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Relative Percentage Conversion problems come in Three flavors Percentage Problems are Mathematical Identities You need to know all three components to properly forecast with a Two-Factor Percentage Machine or compare 2 Performances If you know 2 of the 3 components you can calculate the third!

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1) Calculate Output or Final State, F Biz-Café has a marketing discount machine. You put the current price tag into the Machine and it creates a new price tag through a reduction process that makes the new tag 90% of the current tag. Your current price tag is $4. What is the value of the Input? Current Price tag = $4 What is the conversion rate (reduction rate)? %i = 90% reduction rate What is the value of the new price tag? New Price tag, F = 0.9 x $4 = $3.60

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2) Calculate the Percentage Rate or Ratio of Conversion, %I You have observed the performance of a discount machine. You saw the Output, O, was a new price tag of $4 You saw the Input, I, was a price tag of $5 What is the discount machine’s conversion rate? O/I = $4/$5 = 80 cents per every dollar of price tag Or 80 cents on the dollar Or an 80% relative reduction The conversion rate as a percent is value free and has no context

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3) Calculate the Input or Initial state, I Biz-Café reviews last week’s decision to reduce the selling price of its coffee. The newly determined selling price is F=$3.50 a cup. The new price is 70% of the old price. What was the old price, P? Output, F = (conversion rate, %i) x Input, I New Price, F = %p x Old Price, P Old Price, P = (New Price, F) / %p Old Price, P = $3.50/0.70 = $5.00 The Old Price, P, was $5.00 a cup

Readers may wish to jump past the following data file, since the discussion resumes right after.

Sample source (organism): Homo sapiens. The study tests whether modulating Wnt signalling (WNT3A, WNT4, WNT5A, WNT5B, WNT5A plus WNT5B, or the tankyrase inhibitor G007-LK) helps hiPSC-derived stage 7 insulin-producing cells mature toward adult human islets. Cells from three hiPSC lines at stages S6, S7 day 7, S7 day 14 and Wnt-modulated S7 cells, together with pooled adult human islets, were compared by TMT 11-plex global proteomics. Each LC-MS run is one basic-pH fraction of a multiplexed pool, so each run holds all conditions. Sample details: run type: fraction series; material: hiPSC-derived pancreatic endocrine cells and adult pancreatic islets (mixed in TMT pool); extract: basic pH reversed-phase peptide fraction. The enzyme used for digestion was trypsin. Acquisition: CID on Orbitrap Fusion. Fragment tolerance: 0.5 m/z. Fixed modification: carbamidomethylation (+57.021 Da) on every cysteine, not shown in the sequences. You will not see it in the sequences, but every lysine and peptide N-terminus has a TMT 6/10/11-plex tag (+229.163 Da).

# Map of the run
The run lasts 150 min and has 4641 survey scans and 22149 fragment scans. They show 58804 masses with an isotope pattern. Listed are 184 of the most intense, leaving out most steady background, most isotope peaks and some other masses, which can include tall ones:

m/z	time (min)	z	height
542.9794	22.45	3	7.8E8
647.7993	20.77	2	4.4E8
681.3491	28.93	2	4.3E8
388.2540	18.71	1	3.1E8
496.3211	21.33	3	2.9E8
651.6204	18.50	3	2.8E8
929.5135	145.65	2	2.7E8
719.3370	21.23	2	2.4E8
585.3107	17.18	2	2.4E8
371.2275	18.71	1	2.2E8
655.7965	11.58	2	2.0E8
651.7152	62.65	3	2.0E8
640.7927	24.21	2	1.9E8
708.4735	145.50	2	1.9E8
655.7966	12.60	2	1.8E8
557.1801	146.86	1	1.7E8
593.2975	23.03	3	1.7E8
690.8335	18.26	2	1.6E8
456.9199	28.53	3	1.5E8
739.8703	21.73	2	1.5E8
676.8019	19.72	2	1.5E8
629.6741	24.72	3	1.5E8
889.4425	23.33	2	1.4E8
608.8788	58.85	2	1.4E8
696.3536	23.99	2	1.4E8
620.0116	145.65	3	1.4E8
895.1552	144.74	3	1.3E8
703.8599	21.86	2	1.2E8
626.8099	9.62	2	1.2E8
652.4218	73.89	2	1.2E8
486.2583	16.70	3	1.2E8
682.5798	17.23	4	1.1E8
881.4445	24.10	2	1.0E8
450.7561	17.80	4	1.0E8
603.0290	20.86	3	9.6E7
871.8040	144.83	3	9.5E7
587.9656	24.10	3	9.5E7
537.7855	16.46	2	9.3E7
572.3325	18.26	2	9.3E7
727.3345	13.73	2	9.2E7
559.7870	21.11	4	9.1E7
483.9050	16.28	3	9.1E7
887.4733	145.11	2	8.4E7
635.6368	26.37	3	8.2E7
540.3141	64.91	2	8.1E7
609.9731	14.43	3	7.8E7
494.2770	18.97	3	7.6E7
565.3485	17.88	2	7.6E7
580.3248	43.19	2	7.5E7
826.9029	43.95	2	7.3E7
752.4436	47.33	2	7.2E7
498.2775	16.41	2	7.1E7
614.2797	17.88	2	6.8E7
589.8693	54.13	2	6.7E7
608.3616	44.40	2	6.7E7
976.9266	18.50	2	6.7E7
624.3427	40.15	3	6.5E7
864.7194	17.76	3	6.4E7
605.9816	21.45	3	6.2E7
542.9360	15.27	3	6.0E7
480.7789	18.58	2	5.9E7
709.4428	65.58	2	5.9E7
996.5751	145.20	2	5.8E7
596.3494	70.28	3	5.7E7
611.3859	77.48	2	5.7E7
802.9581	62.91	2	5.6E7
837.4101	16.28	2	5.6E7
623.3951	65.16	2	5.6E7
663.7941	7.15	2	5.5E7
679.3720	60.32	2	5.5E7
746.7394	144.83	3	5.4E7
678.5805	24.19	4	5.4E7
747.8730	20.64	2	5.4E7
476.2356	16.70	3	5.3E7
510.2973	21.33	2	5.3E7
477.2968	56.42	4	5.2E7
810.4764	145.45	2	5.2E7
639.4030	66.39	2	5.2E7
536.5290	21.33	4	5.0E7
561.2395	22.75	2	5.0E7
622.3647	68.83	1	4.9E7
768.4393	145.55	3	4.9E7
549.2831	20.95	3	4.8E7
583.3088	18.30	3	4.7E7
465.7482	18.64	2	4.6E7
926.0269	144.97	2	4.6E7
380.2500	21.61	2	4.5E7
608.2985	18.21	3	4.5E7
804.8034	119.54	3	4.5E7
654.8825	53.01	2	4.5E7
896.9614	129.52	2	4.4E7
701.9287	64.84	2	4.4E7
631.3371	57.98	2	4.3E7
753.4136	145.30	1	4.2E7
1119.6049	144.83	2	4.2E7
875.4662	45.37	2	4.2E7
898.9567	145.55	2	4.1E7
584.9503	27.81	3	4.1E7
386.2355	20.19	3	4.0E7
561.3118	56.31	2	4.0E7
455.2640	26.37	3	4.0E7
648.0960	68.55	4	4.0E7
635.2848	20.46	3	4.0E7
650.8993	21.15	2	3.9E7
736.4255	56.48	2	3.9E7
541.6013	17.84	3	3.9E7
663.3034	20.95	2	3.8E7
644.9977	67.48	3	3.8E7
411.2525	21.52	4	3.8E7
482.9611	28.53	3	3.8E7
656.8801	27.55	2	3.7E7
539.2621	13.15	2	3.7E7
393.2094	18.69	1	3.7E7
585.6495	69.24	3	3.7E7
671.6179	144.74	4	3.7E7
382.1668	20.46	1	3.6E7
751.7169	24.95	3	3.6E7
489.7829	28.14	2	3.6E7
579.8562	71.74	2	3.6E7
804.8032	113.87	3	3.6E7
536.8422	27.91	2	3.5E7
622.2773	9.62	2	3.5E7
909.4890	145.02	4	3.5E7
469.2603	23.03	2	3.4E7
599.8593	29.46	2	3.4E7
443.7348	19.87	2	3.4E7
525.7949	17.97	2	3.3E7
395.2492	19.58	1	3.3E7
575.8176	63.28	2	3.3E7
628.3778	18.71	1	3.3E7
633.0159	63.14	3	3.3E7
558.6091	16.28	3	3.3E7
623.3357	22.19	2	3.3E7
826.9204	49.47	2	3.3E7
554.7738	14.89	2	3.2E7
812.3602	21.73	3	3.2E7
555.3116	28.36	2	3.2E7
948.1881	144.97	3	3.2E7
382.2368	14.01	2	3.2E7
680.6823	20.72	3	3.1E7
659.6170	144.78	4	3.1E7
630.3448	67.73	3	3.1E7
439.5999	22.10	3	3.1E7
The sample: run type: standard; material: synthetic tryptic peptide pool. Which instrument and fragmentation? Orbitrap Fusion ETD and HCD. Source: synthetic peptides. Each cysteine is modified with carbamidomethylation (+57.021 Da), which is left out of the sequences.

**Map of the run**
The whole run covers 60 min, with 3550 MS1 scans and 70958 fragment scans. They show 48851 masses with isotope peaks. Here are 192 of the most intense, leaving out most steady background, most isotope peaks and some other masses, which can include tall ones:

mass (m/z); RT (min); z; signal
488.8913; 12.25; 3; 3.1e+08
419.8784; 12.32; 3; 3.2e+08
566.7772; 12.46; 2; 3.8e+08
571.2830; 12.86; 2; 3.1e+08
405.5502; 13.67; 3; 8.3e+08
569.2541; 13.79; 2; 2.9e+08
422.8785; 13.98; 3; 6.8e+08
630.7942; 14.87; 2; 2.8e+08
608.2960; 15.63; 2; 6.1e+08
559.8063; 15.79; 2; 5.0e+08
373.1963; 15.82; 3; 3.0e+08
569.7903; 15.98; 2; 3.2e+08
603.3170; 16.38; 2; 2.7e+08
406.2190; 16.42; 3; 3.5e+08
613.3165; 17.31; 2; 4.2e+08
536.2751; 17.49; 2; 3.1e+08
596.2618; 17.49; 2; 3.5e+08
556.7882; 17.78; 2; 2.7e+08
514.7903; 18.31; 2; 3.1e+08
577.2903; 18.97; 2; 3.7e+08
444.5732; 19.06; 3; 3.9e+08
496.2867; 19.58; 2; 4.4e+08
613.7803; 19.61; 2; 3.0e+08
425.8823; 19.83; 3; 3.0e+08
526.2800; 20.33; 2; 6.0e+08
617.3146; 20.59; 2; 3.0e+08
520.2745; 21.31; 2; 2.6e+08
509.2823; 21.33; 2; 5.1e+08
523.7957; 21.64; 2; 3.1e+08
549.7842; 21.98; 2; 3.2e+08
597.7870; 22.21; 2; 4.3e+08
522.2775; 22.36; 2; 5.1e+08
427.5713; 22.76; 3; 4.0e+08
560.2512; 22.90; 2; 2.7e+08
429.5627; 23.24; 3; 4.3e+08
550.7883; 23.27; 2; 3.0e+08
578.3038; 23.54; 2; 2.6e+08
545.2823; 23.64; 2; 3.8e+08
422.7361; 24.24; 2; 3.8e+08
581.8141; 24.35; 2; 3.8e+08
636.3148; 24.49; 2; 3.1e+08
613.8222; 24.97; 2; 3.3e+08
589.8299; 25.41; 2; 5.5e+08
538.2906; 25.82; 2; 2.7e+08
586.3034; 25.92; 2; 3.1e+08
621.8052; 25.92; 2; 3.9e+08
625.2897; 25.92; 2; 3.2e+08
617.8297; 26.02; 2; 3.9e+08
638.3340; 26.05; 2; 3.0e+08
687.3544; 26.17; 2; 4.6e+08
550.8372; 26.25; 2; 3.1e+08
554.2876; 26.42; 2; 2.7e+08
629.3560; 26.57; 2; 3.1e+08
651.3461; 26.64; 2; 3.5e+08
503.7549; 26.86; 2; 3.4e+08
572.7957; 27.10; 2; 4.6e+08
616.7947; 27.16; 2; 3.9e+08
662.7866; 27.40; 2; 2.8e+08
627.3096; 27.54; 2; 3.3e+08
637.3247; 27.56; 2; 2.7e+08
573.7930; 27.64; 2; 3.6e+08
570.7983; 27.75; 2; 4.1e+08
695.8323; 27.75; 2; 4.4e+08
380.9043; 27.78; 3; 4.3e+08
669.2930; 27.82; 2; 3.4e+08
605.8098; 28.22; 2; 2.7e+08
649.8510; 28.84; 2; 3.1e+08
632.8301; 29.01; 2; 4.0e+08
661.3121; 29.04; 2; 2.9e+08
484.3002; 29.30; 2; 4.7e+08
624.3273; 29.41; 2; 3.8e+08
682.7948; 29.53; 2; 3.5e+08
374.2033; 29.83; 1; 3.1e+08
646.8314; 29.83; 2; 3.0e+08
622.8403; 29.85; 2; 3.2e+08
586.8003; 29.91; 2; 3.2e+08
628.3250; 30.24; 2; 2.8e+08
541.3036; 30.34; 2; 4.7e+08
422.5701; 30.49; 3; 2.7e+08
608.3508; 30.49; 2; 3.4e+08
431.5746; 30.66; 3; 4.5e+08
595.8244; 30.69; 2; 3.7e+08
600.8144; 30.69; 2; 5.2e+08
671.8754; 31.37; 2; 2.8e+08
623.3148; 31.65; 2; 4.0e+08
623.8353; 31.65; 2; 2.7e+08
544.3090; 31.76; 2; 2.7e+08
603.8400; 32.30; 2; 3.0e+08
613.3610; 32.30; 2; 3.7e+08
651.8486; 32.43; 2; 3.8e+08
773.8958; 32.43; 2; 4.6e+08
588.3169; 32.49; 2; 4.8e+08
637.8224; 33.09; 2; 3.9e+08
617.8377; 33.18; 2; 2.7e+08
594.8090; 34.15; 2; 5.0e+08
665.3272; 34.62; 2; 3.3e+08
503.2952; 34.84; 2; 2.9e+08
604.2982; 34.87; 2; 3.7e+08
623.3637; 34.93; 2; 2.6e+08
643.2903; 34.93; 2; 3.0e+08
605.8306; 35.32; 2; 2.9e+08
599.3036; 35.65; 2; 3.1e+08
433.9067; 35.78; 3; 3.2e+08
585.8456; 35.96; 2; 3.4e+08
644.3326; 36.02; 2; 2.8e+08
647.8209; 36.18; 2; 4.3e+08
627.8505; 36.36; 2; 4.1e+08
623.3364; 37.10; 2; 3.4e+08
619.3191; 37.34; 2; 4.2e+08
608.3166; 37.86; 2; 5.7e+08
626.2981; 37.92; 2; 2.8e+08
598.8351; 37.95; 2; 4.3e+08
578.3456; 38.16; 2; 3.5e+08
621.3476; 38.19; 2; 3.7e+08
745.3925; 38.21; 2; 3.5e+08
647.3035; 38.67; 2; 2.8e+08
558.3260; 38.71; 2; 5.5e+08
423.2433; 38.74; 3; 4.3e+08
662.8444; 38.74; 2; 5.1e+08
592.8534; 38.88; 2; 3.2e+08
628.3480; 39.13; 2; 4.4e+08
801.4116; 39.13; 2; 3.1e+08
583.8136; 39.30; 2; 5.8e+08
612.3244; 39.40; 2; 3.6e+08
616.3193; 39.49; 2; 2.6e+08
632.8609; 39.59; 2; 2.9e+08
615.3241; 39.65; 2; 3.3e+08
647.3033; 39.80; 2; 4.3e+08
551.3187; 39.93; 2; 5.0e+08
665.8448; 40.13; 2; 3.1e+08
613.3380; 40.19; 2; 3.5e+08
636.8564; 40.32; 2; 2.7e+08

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The Three Types are That can be asked about using simple percentages described as the efficiency or the conversion or the rate factor in a two factor model Output = Conversion Factor x Input Factor Type 1) Given the Rate of the Conversion Factor, %i, and the size of the Input Factor, I, determine the size of the Output, O Type 2) Given the size of the Output, O, and the size of the Input Factor, I, determine the Rate of Conversion as a percent %i Type 3) Given the Rate of Conversion Factor, %i, and the Output, O, determine the size of the Input, I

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The Three Types In equation form they are Type 1) find the output, O = %i x I is the classic Slope-Origin form of the percentage equation Type 2) find the rate, percent or ratio of conversion, %i = O / I is the common calculation for the percentage rate from an observation of O and I measured using the same metric ($, customers, transactions, etc.) Type 3) find the input, I = O / %i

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We use percentage rates because They are convenient for discussion purposes because they are context free However you can maintain the original context Remember a percent is a ‘per centum’ A 60% customer retention rate can be stated as 60 loyal customers per 100 customers served A 5% interest rate can be stated as a return of $5 for every $100 invested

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Questions? Can You 1) Define a traditional Percent in terms of the value of initial base and final output? 2) Describe the Three Elements of a Two-Factor Model of Percentage Conversion Machine? 3) Transform traditional “Math Questions” involving percent into problems in a business context? 4) Can you add context to percentage questions by maintaining the metrics for input and output?